Saturday, December 13, 2014

The Moose

After a 2007 failed PCT attempt due to a vicious bout with salmonella, I went back to work in an outdoor leadership program in Montana. For 3 years, I aimed to get my wilderness skills better, to get my head straight, to prepare for another attempt at the PCT and a lifestyle I wanted to live. Up until 2007 I struggled to find the courage to live the life I craved. While the conflict of loving my job in Montana and the urge to go out on the PCT remained ever-present, the impetus to again attempt the PCT laid in the path of a severe injury and a moose. After the incident noted below, I was restricted to a neck brace for 3 months with fractured vertebrate in my neck. In the process of mending I began to reflect and ponder the life I had lived and the life I yearned. I kept thinking: "I don't want to be 40 saying I wish I would have."

The broken neck and the moose prodded me into the life I love today, into a life of wandering, of enormous goals and adventures, into freedom, into courage, into exploring the curiosity of life and self, into powerful relationships I am grateful for (including a wonderful wife), among other meaningful things. I cannot help but think of people I hear everyday afraid to live the life they dream of, afraid of what others will think of them. All I can hope for is that a 'moose' will come along and push them over the edge. Even as I write this, I am envious of the ones who did not need a 'moose.' Those are the people I truly admire. But I can tell you this: it is never too late.

Get out and live. Live bravely and true to yourself and your beliefs. 
Dream big, act big.
Below is the account of a close encounter with a moose during the Devil's Backbone 50m adventure race outside of Bozeman, MT in July of 2010. I wrote the race director to tell him of the event as he had heard of the crazy situation I was involved in from others. All along my neck was broken from a silly event the previous week. I have yet to recount this story in a blog entry mainly due to a little feeling of shame and embarrassment. However, lately in my life I have been thinking about how thankful I am for those events below solely for the fact of the path that I am now on is no one's but the path that I have chosen, that I will fight for the life I truly aimed to lead.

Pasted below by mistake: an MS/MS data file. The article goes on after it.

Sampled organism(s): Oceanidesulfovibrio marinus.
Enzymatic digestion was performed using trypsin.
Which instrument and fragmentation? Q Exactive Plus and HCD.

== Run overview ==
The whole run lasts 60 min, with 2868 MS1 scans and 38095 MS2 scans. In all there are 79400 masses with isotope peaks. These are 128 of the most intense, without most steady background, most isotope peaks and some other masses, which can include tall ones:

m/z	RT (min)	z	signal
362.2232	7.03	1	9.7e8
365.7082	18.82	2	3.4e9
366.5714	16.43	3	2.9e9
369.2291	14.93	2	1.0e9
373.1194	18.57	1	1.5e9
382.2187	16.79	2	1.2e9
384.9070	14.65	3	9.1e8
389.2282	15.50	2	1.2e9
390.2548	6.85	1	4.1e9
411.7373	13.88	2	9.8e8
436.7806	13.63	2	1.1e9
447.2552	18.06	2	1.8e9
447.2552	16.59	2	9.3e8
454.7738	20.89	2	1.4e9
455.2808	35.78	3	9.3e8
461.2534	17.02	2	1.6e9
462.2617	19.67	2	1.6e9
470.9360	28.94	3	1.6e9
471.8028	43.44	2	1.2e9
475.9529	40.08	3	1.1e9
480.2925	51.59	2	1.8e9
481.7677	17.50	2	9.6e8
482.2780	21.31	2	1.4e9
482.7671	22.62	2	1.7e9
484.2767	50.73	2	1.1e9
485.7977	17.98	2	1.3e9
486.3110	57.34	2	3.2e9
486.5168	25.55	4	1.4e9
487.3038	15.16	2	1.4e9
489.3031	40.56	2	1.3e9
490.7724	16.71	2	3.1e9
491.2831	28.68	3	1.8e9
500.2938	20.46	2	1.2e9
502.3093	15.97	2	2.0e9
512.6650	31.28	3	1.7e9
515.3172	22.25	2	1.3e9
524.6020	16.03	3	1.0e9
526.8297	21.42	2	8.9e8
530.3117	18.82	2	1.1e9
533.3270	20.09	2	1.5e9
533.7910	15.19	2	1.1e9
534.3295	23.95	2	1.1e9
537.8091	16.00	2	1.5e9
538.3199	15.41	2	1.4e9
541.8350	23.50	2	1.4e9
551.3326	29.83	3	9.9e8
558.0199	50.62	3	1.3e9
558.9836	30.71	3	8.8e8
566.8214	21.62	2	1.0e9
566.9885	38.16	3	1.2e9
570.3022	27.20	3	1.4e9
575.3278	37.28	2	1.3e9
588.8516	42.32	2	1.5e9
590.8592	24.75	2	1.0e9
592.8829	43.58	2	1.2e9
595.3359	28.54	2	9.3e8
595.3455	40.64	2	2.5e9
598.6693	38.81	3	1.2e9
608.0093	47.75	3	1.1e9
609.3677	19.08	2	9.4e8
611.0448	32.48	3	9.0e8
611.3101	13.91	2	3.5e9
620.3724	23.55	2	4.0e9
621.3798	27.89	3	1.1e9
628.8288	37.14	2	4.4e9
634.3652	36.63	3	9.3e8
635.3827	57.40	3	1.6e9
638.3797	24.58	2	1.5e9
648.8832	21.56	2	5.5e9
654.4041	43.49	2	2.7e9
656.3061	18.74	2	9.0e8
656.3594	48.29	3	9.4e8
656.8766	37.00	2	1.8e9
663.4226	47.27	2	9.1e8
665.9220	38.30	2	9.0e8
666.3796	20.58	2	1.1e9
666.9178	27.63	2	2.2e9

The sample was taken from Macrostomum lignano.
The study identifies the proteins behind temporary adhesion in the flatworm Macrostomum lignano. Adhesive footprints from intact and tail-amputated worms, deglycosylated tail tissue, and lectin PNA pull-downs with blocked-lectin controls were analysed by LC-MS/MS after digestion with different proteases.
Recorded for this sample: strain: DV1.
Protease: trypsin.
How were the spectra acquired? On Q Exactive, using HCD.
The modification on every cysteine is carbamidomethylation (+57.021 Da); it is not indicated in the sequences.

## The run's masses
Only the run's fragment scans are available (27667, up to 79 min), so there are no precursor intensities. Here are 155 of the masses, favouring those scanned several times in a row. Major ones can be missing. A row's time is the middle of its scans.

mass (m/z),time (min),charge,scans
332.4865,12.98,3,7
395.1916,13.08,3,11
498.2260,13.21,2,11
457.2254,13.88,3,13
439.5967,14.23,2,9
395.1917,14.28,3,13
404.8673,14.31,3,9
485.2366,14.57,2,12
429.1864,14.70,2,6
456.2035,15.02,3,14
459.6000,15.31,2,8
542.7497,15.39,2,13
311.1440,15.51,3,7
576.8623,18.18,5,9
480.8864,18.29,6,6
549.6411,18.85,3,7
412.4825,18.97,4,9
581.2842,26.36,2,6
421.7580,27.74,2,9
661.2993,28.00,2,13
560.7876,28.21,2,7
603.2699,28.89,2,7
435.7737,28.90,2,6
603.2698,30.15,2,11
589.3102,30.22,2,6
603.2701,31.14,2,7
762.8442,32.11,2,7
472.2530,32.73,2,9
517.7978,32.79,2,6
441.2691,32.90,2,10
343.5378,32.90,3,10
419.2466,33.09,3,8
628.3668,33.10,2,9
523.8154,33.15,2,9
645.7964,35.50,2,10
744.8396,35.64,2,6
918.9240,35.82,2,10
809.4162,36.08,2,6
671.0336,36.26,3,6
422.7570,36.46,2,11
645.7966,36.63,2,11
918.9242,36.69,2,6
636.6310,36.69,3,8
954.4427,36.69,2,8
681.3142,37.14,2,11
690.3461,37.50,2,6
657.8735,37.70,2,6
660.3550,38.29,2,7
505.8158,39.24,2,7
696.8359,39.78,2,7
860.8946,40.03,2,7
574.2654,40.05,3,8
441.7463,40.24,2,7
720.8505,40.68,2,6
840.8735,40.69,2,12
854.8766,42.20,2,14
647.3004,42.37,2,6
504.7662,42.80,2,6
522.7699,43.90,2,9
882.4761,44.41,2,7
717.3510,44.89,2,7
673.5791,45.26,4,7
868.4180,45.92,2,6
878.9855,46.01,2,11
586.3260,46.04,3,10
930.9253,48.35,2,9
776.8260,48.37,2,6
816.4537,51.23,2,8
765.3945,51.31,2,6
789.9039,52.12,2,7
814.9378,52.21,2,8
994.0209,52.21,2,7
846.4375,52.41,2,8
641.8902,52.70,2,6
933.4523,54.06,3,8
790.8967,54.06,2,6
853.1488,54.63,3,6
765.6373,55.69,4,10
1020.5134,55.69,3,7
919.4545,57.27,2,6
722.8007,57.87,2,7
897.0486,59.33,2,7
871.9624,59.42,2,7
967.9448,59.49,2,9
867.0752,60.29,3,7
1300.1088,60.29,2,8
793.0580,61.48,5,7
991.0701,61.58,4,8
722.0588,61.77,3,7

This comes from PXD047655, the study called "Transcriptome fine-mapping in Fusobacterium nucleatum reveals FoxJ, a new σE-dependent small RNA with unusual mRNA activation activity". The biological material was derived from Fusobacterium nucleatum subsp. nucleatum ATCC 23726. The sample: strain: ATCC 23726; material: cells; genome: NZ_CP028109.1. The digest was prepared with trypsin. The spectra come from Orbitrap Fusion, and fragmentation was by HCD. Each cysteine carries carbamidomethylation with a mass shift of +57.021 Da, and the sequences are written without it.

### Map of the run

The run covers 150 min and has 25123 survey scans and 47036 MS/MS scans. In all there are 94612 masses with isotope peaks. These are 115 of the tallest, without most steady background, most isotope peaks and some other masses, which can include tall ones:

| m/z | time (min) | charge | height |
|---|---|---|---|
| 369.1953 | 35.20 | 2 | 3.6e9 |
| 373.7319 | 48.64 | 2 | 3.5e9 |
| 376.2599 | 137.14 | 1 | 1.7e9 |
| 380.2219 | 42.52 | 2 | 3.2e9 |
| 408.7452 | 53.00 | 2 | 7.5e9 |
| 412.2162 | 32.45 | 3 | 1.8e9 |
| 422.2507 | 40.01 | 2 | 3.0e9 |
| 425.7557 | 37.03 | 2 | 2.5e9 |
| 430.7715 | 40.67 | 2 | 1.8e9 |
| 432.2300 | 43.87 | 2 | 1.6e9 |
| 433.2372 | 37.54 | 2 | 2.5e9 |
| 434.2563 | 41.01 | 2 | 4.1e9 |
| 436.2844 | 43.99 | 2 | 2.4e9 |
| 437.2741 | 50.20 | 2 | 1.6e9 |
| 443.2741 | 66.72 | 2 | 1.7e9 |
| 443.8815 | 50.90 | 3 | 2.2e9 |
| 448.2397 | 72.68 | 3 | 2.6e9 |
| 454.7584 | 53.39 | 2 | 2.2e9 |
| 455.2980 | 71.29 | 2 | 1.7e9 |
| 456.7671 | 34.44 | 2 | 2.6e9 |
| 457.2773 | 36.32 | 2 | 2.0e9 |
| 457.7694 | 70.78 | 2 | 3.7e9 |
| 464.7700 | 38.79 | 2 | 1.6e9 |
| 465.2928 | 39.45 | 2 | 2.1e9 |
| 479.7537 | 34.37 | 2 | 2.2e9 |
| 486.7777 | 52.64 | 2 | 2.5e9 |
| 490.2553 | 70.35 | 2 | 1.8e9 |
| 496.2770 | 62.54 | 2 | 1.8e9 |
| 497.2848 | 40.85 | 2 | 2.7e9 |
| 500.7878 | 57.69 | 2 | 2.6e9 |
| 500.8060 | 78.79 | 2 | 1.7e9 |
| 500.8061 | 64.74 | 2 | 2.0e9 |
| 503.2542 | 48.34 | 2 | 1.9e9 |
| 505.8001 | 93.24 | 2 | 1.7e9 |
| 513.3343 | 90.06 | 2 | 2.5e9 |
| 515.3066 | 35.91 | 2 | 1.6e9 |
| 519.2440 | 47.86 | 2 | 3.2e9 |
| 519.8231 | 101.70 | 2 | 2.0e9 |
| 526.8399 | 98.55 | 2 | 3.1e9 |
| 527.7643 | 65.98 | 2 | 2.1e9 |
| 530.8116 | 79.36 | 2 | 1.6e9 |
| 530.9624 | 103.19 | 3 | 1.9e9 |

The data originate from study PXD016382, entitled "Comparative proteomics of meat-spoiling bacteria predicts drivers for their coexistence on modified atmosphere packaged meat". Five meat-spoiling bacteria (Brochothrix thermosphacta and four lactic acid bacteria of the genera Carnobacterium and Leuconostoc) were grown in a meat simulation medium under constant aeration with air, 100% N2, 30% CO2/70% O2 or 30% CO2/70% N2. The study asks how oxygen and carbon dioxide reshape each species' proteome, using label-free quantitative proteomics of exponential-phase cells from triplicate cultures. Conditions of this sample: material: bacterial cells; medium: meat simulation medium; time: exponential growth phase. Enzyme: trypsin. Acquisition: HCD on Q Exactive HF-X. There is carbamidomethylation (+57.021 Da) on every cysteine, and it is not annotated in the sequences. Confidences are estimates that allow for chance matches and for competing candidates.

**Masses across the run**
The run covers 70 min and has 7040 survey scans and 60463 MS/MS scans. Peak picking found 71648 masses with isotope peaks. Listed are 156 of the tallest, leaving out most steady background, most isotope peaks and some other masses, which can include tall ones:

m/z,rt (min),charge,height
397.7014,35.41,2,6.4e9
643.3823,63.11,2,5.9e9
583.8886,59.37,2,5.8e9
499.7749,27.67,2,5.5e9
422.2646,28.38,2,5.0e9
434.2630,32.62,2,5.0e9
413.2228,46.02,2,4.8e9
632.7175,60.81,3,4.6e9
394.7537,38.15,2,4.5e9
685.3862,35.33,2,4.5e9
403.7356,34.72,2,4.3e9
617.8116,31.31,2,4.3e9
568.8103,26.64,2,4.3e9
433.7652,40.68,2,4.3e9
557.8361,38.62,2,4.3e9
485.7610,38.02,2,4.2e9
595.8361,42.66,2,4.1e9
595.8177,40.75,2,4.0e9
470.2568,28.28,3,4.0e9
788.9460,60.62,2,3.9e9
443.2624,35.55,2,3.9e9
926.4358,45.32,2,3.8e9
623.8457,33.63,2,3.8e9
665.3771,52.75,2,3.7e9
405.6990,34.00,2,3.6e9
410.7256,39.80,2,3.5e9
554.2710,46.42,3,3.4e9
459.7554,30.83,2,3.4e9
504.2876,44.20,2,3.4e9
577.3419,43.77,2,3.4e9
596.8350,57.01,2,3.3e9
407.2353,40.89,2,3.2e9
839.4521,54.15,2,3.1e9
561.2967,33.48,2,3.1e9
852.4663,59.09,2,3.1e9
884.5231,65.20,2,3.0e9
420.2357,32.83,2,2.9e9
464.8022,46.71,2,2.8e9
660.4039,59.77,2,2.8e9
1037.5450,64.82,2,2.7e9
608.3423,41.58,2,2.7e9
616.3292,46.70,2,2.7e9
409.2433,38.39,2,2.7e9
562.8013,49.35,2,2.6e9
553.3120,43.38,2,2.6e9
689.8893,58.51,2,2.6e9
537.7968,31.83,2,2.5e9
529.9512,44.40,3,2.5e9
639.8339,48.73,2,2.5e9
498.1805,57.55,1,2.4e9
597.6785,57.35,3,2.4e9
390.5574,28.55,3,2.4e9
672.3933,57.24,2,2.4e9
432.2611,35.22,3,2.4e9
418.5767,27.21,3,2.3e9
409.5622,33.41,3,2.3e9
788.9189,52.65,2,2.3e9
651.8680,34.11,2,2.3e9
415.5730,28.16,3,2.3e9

6 months later I ran a 50k when the neurosurgeon told me that I should never run again.
5 more months went by and I trekked the PCT.

"Hey Tom,
Yep, needless to say, I am pretty much in disbelief. I had a fall a week ago last Saturday and landed weird on my head, neck and shoulder area. I felt a crunch/tear but I figured it was a pulled or stretched muscle in my shoulder/neck area. I kept working out in the week and felt okay by Friday, though the mornings were and are the worst part. I'd thought I'd be okay to race but, boy, was I wrong. I was in pretty good pain--trouble breathing, numbed left arm, tingling arm, etc. I dropped halfway up the Hyalite snow wall and headed back. About 1.5 miles from the trailhead I ran into a bull moose. Big, young bull with 2-3 ft paddles on each side. We met on the trail about 20ft apart on a blind corner. I was in pain hiking quietly down the trail with my head down and my mind was completely out of sorts--frustration, pain, anger, etc. I backed away and he began charging and chasing me. I took off back down the trail towards Arch Falls. I stopped after running a 100yds or so. I checked to see if he was still there; he was and he charged me again. I wasn't quite scared yet, just trying to figure a way out of the threat.